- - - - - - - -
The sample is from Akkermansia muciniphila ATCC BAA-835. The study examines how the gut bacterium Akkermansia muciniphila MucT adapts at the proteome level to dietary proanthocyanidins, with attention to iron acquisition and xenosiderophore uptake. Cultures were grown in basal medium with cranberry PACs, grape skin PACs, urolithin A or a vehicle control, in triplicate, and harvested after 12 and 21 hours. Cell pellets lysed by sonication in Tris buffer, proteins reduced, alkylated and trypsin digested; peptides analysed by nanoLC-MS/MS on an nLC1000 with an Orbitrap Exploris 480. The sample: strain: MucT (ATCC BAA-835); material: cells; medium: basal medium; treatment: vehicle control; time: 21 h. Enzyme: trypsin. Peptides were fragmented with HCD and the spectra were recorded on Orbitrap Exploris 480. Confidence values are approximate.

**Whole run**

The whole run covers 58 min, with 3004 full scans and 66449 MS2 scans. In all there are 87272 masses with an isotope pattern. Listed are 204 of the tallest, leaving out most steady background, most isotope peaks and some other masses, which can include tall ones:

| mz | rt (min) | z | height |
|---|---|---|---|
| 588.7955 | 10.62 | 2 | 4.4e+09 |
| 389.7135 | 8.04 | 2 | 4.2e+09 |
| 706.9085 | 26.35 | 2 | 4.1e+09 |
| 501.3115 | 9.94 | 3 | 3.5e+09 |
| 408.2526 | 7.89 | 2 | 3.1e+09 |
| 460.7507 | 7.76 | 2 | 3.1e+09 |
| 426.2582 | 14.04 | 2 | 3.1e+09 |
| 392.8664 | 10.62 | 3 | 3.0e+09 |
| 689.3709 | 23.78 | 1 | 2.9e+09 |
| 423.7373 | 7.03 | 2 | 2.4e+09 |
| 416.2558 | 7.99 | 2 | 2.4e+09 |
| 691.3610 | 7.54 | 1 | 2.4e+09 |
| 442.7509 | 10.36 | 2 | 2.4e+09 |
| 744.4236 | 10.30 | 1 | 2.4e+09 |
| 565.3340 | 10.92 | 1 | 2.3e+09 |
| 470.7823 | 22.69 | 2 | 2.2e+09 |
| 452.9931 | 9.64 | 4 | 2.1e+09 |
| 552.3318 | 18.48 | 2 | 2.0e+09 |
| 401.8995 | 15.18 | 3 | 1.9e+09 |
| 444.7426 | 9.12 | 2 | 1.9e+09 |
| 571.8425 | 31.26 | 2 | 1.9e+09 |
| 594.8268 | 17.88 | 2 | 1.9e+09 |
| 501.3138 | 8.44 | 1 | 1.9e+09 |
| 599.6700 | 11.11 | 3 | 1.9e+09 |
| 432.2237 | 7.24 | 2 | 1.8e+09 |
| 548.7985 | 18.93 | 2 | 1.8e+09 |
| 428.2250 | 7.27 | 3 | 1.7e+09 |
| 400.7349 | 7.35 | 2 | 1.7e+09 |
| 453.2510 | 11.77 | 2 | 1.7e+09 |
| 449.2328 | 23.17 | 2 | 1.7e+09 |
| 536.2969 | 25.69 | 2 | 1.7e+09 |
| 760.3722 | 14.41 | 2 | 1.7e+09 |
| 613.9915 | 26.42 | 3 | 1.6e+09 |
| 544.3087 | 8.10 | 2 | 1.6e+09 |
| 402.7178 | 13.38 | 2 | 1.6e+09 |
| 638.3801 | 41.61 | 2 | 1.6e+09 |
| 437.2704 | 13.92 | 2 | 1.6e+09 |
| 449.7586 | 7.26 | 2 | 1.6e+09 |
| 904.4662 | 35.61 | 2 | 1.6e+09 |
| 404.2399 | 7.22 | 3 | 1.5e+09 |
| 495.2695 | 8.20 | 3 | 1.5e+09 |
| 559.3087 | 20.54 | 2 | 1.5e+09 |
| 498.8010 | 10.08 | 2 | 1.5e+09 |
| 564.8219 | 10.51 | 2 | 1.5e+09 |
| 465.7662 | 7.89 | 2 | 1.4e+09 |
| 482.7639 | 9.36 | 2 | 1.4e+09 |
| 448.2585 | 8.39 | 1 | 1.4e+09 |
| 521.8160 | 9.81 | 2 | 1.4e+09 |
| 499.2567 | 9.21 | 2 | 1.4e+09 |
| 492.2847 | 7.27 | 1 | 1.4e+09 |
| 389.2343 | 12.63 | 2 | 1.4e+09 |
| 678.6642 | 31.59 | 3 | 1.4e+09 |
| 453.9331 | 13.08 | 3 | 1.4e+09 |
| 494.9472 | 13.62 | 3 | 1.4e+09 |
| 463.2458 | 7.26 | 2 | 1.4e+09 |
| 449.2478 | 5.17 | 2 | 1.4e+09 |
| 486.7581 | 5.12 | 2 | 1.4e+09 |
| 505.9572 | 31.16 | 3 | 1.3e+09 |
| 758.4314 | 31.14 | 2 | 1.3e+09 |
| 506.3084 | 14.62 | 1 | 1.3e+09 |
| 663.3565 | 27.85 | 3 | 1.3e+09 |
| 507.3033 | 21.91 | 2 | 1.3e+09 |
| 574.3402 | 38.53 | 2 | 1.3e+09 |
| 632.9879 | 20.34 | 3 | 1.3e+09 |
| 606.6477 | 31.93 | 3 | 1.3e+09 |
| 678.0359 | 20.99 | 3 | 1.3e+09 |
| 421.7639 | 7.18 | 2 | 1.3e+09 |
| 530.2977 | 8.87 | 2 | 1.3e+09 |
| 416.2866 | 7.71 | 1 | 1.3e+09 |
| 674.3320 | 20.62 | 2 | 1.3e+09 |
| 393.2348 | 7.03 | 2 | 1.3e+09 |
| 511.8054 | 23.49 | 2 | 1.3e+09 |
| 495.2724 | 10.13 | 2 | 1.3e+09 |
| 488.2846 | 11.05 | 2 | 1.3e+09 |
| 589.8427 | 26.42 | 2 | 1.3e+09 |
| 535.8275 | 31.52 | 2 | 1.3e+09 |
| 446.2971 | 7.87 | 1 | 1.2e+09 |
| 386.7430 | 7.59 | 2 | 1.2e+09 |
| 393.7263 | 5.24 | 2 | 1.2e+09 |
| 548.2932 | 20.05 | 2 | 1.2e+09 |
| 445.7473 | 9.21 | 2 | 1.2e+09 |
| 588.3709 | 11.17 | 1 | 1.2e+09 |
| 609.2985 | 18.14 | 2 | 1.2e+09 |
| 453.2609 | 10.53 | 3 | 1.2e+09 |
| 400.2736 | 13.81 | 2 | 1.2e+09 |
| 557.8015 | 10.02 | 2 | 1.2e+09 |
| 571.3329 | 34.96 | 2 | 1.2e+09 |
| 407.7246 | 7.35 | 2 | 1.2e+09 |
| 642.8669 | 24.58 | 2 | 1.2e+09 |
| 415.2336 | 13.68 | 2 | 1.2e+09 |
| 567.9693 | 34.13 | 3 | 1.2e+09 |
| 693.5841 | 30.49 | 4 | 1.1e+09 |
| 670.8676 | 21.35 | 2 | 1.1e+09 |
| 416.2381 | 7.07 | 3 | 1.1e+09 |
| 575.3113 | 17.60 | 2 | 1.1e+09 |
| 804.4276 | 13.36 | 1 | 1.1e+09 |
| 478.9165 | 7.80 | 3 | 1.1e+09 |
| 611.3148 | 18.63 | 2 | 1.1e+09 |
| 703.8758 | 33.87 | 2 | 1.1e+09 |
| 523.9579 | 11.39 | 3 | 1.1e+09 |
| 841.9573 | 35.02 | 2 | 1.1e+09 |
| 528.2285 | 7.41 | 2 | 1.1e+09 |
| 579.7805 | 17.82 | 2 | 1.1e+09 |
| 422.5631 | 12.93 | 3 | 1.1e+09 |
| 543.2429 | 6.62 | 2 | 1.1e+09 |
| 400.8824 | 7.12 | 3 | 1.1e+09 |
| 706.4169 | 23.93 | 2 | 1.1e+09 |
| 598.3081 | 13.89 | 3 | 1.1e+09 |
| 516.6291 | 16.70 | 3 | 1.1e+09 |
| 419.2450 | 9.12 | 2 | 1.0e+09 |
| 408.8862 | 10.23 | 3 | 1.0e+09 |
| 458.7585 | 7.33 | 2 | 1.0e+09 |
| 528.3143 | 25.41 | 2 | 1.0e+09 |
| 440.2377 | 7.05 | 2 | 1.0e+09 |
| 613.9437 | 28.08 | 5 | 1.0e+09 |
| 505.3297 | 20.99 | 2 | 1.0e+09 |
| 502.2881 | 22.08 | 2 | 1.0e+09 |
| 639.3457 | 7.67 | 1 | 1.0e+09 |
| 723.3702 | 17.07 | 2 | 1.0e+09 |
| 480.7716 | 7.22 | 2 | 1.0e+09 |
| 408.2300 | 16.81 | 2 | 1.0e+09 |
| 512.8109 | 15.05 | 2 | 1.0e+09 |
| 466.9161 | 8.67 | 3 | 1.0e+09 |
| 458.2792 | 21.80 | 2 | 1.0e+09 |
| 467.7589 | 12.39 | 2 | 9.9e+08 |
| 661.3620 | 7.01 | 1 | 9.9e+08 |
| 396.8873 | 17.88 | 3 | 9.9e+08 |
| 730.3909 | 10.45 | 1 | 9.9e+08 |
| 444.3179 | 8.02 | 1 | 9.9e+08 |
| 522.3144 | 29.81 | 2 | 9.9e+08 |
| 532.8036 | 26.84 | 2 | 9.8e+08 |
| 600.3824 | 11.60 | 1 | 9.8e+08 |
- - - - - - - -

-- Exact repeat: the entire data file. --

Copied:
The sample is from Akkermansia muciniphila ATCC BAA-835. The study examines how the gut bacterium Akkermansia muciniphila MucT adapts at the proteome level to dietary proanthocyanidins, with attention to iron acquisition and xenosiderophore uptake. Cultures were grown in basal medium with cranberry PACs, grape skin PACs, urolithin A or a vehicle control, in triplicate, and harvested after 12 and 21 hours. Cell pellets lysed by sonication in Tris buffer, proteins reduced, alkylated and trypsin digested; peptides analysed by nanoLC-MS/MS on an nLC1000 with an Orbitrap Exploris 480. The sample: strain: MucT (ATCC BAA-835); material: cells; medium: basal medium; treatment: vehicle control; time: 21 h. Enzyme: trypsin. Peptides were fragmented with HCD and the spectra were recorded on Orbitrap Exploris 480. Confidence values are approximate.

**Whole run**

The whole run covers 58 min, with 3004 full scans and 66449 MS2 scans. In all there are 87272 masses with an isotope pattern. Listed are 204 of the tallest, leaving out most steady background, most isotope peaks and some other masses, which can include tall ones:

| mz | rt (min) | z | height |
|---|---|---|---|
| 588.7955 | 10.62 | 2 | 4.4e+09 |
| 389.7135 | 8.04 | 2 | 4.2e+09 |
| 706.9085 | 26.35 | 2 | 4.1e+09 |
| 501.3115 | 9.94 | 3 | 3.5e+09 |
| 408.2526 | 7.89 | 2 | 3.1e+09 |
| 460.7507 | 7.76 | 2 | 3.1e+09 |
| 426.2582 | 14.04 | 2 | 3.1e+09 |
| 392.8664 | 10.62 | 3 | 3.0e+09 |
| 689.3709 | 23.78 | 1 | 2.9e+09 |
| 423.7373 | 7.03 | 2 | 2.4e+09 |
| 416.2558 | 7.99 | 2 | 2.4e+09 |
| 691.3610 | 7.54 | 1 | 2.4e+09 |
| 442.7509 | 10.36 | 2 | 2.4e+09 |
| 744.4236 | 10.30 | 1 | 2.4e+09 |
| 565.3340 | 10.92 | 1 | 2.3e+09 |
| 470.7823 | 22.69 | 2 | 2.2e+09 |
| 452.9931 | 9.64 | 4 | 2.1e+09 |
| 552.3318 | 18.48 | 2 | 2.0e+09 |
| 401.8995 | 15.18 | 3 | 1.9e+09 |
| 444.7426 | 9.12 | 2 | 1.9e+09 |
| 571.8425 | 31.26 | 2 | 1.9e+09 |
| 594.8268 | 17.88 | 2 | 1.9e+09 |
| 501.3138 | 8.44 | 1 | 1.9e+09 |
| 599.6700 | 11.11 | 3 | 1.9e+09 |
| 432.2237 | 7.24 | 2 | 1.8e+09 |
| 548.7985 | 18.93 | 2 | 1.8e+09 |
| 428.2250 | 7.27 | 3 | 1.7e+09 |
| 400.7349 | 7.35 | 2 | 1.7e+09 |
| 453.2510 | 11.77 | 2 | 1.7e+09 |
| 449.2328 | 23.17 | 2 | 1.7e+09 |
| 536.2969 | 25.69 | 2 | 1.7e+09 |
| 760.3722 | 14.41 | 2 | 1.7e+09 |
| 613.9915 | 26.42 | 3 | 1.6e+09 |
| 544.3087 | 8.10 | 2 | 1.6e+09 |
| 402.7178 | 13.38 | 2 | 1.6e+09 |
| 638.3801 | 41.61 | 2 | 1.6e+09 |
| 437.2704 | 13.92 | 2 | 1.6e+09 |
| 449.7586 | 7.26 | 2 | 1.6e+09 |
| 904.4662 | 35.61 | 2 | 1.6e+09 |
| 404.2399 | 7.22 | 3 | 1.5e+09 |
| 495.2695 | 8.20 | 3 | 1.5e+09 |
| 559.3087 | 20.54 | 2 | 1.5e+09 |
| 498.8010 | 10.08 | 2 | 1.5e+09 |
| 564.8219 | 10.51 | 2 | 1.5e+09 |
| 465.7662 | 7.89 | 2 | 1.4e+09 |
| 482.7639 | 9.36 | 2 | 1.4e+09 |
| 448.2585 | 8.39 | 1 | 1.4e+09 |
| 521.8160 | 9.81 | 2 | 1.4e+09 |
| 499.2567 | 9.21 | 2 | 1.4e+09 |
| 492.2847 | 7.27 | 1 | 1.4e+09 |
| 389.2343 | 12.63 | 2 | 1.4e+09 |
| 678.6642 | 31.59 | 3 | 1.4e+09 |
| 453.9331 | 13.08 | 3 | 1.4e+09 |
| 494.9472 | 13.62 | 3 | 1.4e+09 |
| 463.2458 | 7.26 | 2 | 1.4e+09 |
| 449.2478 | 5.17 | 2 | 1.4e+09 |
| 486.7581 | 5.12 | 2 | 1.4e+09 |
| 505.9572 | 31.16 | 3 | 1.3e+09 |
| 758.4314 | 31.14 | 2 | 1.3e+09 |
| 506.3084 | 14.62 | 1 | 1.3e+09 |
| 663.3565 | 27.85 | 3 | 1.3e+09 |
| 507.3033 | 21.91 | 2 | 1.3e+09 |
| 574.3402 | 38.53 | 2 | 1.3e+09 |
| 632.9879 | 20.34 | 3 | 1.3e+09 |
| 606.6477 | 31.93 | 3 | 1.3e+09 |
| 678.0359 | 20.99 | 3 | 1.3e+09 |
| 421.7639 | 7.18 | 2 | 1.3e+09 |
| 530.2977 | 8.87 | 2 | 1.3e+09 |
| 416.2866 | 7.71 | 1 | 1.3e+09 |
| 674.3320 | 20.62 | 2 | 1.3e+09 |
| 393.2348 | 7.03 | 2 | 1.3e+09 |
| 511.8054 | 23.49 | 2 | 1.3e+09 |
| 495.2724 | 10.13 | 2 | 1.3e+09 |
| 488.2846 | 11.05 | 2 | 1.3e+09 |
| 589.8427 | 26.42 | 2 | 1.3e+09 |
| 535.8275 | 31.52 | 2 | 1.3e+09 |
| 446.2971 | 7.87 | 1 | 1.2e+09 |
| 386.7430 | 7.59 | 2 | 1.2e+09 |
| 393.7263 | 5.24 | 2 | 1.2e+09 |
| 548.2932 | 20.05 | 2 | 1.2e+09 |
| 445.7473 | 9.21 | 2 | 1.2e+09 |
| 588.3709 | 11.17 | 1 | 1.2e+09 |
| 609.2985 | 18.14 | 2 | 1.2e+09 |
| 453.2609 | 10.53 | 3 | 1.2e+09 |
| 400.2736 | 13.81 | 2 | 1.2e+09 |
| 557.8015 | 10.02 | 2 | 1.2e+09 |
| 571.3329 | 34.96 | 2 | 1.2e+09 |
| 407.7246 | 7.35 | 2 | 1.2e+09 |
| 642.8669 | 24.58 | 2 | 1.2e+09 |
| 415.2336 | 13.68 | 2 | 1.2e+09 |
| 567.9693 | 34.13 | 3 | 1.2e+09 |
| 693.5841 | 30.49 | 4 | 1.1e+09 |
| 670.8676 | 21.35 | 2 | 1.1e+09 |
| 416.2381 | 7.07 | 3 | 1.1e+09 |
| 575.3113 | 17.60 | 2 | 1.1e+09 |
| 804.4276 | 13.36 | 1 | 1.1e+09 |
| 478.9165 | 7.80 | 3 | 1.1e+09 |
| 611.3148 | 18.63 | 2 | 1.1e+09 |
| 703.8758 | 33.87 | 2 | 1.1e+09 |
| 523.9579 | 11.39 | 3 | 1.1e+09 |
| 841.9573 | 35.02 | 2 | 1.1e+09 |
| 528.2285 | 7.41 | 2 | 1.1e+09 |
| 579.7805 | 17.82 | 2 | 1.1e+09 |
| 422.5631 | 12.93 | 3 | 1.1e+09 |
| 543.2429 | 6.62 | 2 | 1.1e+09 |
| 400.8824 | 7.12 | 3 | 1.1e+09 |
| 706.4169 | 23.93 | 2 | 1.1e+09 |
| 598.3081 | 13.89 | 3 | 1.1e+09 |
| 516.6291 | 16.70 | 3 | 1.1e+09 |
| 419.2450 | 9.12 | 2 | 1.0e+09 |
| 408.8862 | 10.23 | 3 | 1.0e+09 |
| 458.7585 | 7.33 | 2 | 1.0e+09 |
| 528.3143 | 25.41 | 2 | 1.0e+09 |
| 440.2377 | 7.05 | 2 | 1.0e+09 |
| 613.9437 | 28.08 | 5 | 1.0e+09 |
| 505.3297 | 20.99 | 2 | 1.0e+09 |
| 502.2881 | 22.08 | 2 | 1.0e+09 |
| 639.3457 | 7.67 | 1 | 1.0e+09 |
| 723.3702 | 17.07 | 2 | 1.0e+09 |
| 480.7716 | 7.22 | 2 | 1.0e+09 |
| 408.2300 | 16.81 | 2 | 1.0e+09 |
| 512.8109 | 15.05 | 2 | 1.0e+09 |
| 466.9161 | 8.67 | 3 | 1.0e+09 |
| 458.2792 | 21.80 | 2 | 1.0e+09 |
| 467.7589 | 12.39 | 2 | 9.9e+08 |
| 661.3620 | 7.01 | 1 | 9.9e+08 |
| 396.8873 | 17.88 | 3 | 9.9e+08 |
| 730.3909 | 10.45 | 1 | 9.9e+08 |
| 444.3179 | 8.02 | 1 | 9.9e+08 |
| 522.3144 | 29.81 | 2 | 9.9e+08 |
| 532.8036 | 26.84 | 2 | 9.8e+08 |
| 600.3824 | 11.60 | 1 | 9.8e+08 |